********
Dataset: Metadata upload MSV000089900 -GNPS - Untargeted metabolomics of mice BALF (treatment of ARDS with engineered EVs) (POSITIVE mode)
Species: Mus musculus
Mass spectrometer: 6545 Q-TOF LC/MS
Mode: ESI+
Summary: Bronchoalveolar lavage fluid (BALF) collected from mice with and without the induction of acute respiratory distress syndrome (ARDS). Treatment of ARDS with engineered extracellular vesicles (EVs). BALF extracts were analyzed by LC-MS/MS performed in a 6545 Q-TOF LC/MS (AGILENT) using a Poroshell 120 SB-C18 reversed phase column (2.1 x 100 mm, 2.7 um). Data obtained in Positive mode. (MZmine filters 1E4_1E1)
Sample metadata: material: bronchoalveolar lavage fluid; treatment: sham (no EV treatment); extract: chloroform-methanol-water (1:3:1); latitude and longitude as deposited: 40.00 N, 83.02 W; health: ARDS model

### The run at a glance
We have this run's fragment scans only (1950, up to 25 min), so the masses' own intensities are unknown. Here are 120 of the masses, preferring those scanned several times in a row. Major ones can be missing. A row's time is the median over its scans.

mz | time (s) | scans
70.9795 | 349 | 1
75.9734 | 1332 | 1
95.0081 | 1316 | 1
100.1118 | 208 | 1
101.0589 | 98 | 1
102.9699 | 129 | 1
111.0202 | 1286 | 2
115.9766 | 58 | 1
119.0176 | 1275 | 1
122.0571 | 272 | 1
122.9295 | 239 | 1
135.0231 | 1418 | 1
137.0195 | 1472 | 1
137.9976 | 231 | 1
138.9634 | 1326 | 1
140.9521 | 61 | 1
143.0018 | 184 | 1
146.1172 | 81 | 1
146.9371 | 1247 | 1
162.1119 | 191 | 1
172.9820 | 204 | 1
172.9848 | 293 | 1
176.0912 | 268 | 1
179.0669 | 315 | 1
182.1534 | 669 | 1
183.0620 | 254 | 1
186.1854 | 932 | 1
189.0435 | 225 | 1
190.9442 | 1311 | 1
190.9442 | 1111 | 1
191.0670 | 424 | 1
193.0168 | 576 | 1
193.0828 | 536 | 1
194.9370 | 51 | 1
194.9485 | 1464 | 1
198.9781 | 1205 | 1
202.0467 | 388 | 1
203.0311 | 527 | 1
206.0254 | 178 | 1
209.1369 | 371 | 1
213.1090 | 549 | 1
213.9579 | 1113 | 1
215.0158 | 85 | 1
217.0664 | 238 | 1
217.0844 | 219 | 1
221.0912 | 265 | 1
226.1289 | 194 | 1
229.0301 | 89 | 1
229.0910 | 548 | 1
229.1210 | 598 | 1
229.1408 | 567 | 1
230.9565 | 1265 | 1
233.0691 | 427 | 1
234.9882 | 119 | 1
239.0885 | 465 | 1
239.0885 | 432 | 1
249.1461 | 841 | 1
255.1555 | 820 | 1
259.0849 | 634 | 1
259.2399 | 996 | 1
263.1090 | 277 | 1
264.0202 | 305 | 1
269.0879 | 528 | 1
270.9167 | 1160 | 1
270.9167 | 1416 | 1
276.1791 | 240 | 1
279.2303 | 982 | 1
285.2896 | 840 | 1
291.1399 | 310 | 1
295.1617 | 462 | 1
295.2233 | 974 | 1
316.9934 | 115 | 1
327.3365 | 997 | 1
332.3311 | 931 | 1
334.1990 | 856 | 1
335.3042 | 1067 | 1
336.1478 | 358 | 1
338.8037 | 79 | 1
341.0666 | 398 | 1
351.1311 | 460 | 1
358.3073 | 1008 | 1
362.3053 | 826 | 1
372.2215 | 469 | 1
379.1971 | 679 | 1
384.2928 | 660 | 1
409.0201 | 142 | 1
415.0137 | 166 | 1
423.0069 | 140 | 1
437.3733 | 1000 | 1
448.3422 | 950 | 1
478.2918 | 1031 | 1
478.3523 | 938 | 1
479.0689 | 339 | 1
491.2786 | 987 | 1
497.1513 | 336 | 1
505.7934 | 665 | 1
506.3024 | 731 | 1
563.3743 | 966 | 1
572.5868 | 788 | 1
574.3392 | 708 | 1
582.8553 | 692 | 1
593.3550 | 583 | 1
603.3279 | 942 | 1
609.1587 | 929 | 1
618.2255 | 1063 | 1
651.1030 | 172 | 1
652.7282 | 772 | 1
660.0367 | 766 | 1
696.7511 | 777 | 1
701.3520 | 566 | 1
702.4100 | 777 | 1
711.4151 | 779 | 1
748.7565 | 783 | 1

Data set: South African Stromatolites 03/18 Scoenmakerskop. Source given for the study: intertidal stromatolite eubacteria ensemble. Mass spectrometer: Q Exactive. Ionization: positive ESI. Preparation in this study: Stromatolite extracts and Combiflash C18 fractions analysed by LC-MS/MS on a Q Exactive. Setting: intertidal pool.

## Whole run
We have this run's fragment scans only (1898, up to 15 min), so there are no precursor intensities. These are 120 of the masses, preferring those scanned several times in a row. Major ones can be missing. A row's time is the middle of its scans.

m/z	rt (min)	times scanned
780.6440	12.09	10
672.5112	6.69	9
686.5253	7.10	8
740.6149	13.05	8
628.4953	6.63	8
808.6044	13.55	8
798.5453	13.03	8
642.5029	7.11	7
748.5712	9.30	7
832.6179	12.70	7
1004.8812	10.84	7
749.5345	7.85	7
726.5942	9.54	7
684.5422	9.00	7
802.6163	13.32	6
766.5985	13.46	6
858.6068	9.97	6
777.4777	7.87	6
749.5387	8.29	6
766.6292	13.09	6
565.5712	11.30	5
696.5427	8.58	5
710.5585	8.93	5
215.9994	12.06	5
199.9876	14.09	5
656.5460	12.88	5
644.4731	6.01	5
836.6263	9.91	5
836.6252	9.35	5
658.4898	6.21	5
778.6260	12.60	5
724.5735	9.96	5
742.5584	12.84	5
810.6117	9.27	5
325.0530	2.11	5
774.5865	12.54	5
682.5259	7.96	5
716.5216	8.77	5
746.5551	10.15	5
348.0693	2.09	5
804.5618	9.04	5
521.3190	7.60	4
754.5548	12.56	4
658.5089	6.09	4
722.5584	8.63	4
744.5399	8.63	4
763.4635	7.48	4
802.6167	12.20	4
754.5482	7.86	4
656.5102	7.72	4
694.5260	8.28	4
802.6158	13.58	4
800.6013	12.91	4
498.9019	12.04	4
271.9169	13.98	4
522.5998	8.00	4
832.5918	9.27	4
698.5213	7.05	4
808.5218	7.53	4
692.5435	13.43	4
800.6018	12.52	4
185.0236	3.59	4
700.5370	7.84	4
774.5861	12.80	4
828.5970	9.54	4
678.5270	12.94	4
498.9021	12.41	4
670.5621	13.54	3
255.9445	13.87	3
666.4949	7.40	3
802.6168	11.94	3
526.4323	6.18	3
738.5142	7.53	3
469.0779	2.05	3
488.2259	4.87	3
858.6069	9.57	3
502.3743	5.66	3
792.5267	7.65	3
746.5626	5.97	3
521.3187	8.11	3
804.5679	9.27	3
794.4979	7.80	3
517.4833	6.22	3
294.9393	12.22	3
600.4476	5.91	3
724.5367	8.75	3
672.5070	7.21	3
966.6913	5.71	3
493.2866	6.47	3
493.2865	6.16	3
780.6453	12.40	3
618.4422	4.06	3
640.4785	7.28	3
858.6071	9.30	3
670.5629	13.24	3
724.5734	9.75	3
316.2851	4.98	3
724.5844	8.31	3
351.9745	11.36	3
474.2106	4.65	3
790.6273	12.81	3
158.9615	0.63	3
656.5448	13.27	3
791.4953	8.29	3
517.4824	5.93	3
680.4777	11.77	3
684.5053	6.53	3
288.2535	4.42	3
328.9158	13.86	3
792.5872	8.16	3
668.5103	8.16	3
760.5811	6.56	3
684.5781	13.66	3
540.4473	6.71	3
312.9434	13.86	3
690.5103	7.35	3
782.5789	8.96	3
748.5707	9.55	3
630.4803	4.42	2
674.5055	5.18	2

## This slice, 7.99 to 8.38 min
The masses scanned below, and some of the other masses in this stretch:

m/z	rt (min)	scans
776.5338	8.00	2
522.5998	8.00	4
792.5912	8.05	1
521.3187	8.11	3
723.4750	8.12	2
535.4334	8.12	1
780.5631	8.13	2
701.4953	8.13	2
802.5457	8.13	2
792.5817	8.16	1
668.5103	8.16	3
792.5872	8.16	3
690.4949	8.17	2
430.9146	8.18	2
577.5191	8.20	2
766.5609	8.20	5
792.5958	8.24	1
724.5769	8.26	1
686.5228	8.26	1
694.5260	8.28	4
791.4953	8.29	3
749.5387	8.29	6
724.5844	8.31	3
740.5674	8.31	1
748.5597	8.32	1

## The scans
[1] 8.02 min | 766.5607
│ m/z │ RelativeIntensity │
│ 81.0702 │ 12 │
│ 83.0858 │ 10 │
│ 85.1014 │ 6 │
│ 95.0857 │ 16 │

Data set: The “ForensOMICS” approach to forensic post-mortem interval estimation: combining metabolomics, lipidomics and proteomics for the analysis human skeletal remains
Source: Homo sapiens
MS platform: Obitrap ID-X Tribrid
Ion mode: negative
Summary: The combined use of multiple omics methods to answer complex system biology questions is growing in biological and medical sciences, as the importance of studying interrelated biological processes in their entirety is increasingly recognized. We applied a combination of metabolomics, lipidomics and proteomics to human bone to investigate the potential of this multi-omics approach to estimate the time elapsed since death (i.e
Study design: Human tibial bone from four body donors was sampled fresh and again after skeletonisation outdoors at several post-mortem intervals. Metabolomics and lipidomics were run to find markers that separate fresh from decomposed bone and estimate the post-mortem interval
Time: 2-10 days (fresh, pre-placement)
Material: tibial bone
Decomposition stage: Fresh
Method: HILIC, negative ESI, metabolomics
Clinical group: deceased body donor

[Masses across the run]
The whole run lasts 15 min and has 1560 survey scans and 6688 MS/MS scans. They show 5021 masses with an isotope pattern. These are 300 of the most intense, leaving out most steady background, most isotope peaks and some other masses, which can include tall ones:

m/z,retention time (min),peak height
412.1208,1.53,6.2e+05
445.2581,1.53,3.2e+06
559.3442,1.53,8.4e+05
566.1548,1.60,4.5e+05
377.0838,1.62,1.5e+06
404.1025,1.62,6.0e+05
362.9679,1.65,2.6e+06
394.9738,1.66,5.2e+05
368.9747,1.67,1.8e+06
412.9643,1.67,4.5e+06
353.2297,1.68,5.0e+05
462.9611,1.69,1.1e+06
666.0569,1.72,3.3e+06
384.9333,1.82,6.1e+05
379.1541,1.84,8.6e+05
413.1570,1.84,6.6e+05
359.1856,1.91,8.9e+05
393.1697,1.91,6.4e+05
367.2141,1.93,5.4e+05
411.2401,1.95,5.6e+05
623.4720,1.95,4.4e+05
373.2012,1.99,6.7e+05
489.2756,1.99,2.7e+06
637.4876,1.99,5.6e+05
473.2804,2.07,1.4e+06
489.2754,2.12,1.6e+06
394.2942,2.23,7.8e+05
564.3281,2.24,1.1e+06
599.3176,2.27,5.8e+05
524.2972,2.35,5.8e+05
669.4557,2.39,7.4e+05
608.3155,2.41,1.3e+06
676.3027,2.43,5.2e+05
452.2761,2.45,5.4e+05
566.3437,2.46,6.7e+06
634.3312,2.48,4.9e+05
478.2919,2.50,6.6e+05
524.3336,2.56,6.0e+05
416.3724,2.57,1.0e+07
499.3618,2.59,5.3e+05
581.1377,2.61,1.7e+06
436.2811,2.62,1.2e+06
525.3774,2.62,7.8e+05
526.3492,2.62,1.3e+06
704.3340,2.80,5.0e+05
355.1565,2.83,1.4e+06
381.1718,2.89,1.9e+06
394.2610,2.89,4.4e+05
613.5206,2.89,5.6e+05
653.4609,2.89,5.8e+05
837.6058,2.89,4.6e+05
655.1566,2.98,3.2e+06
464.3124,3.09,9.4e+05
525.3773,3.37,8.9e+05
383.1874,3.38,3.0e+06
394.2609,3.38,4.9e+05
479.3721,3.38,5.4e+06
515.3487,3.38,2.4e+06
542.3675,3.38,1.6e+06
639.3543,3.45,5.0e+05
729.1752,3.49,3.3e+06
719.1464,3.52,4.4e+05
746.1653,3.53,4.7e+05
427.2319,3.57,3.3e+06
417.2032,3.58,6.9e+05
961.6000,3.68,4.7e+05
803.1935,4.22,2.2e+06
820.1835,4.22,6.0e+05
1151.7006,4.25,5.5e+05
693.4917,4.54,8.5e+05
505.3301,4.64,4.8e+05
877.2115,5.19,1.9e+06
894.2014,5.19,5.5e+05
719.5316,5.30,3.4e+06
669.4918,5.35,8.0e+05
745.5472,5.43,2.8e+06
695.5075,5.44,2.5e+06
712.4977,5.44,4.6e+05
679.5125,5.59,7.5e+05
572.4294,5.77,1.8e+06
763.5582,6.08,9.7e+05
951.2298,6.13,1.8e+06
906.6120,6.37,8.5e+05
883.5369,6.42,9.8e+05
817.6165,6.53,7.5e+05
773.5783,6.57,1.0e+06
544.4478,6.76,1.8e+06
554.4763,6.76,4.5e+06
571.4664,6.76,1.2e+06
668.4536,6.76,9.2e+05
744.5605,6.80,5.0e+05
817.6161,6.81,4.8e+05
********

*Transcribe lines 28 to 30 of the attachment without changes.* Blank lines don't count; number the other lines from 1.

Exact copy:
146.9371 | 1247 | 1
162.1119 | 191 | 1
172.9820 | 204 | 1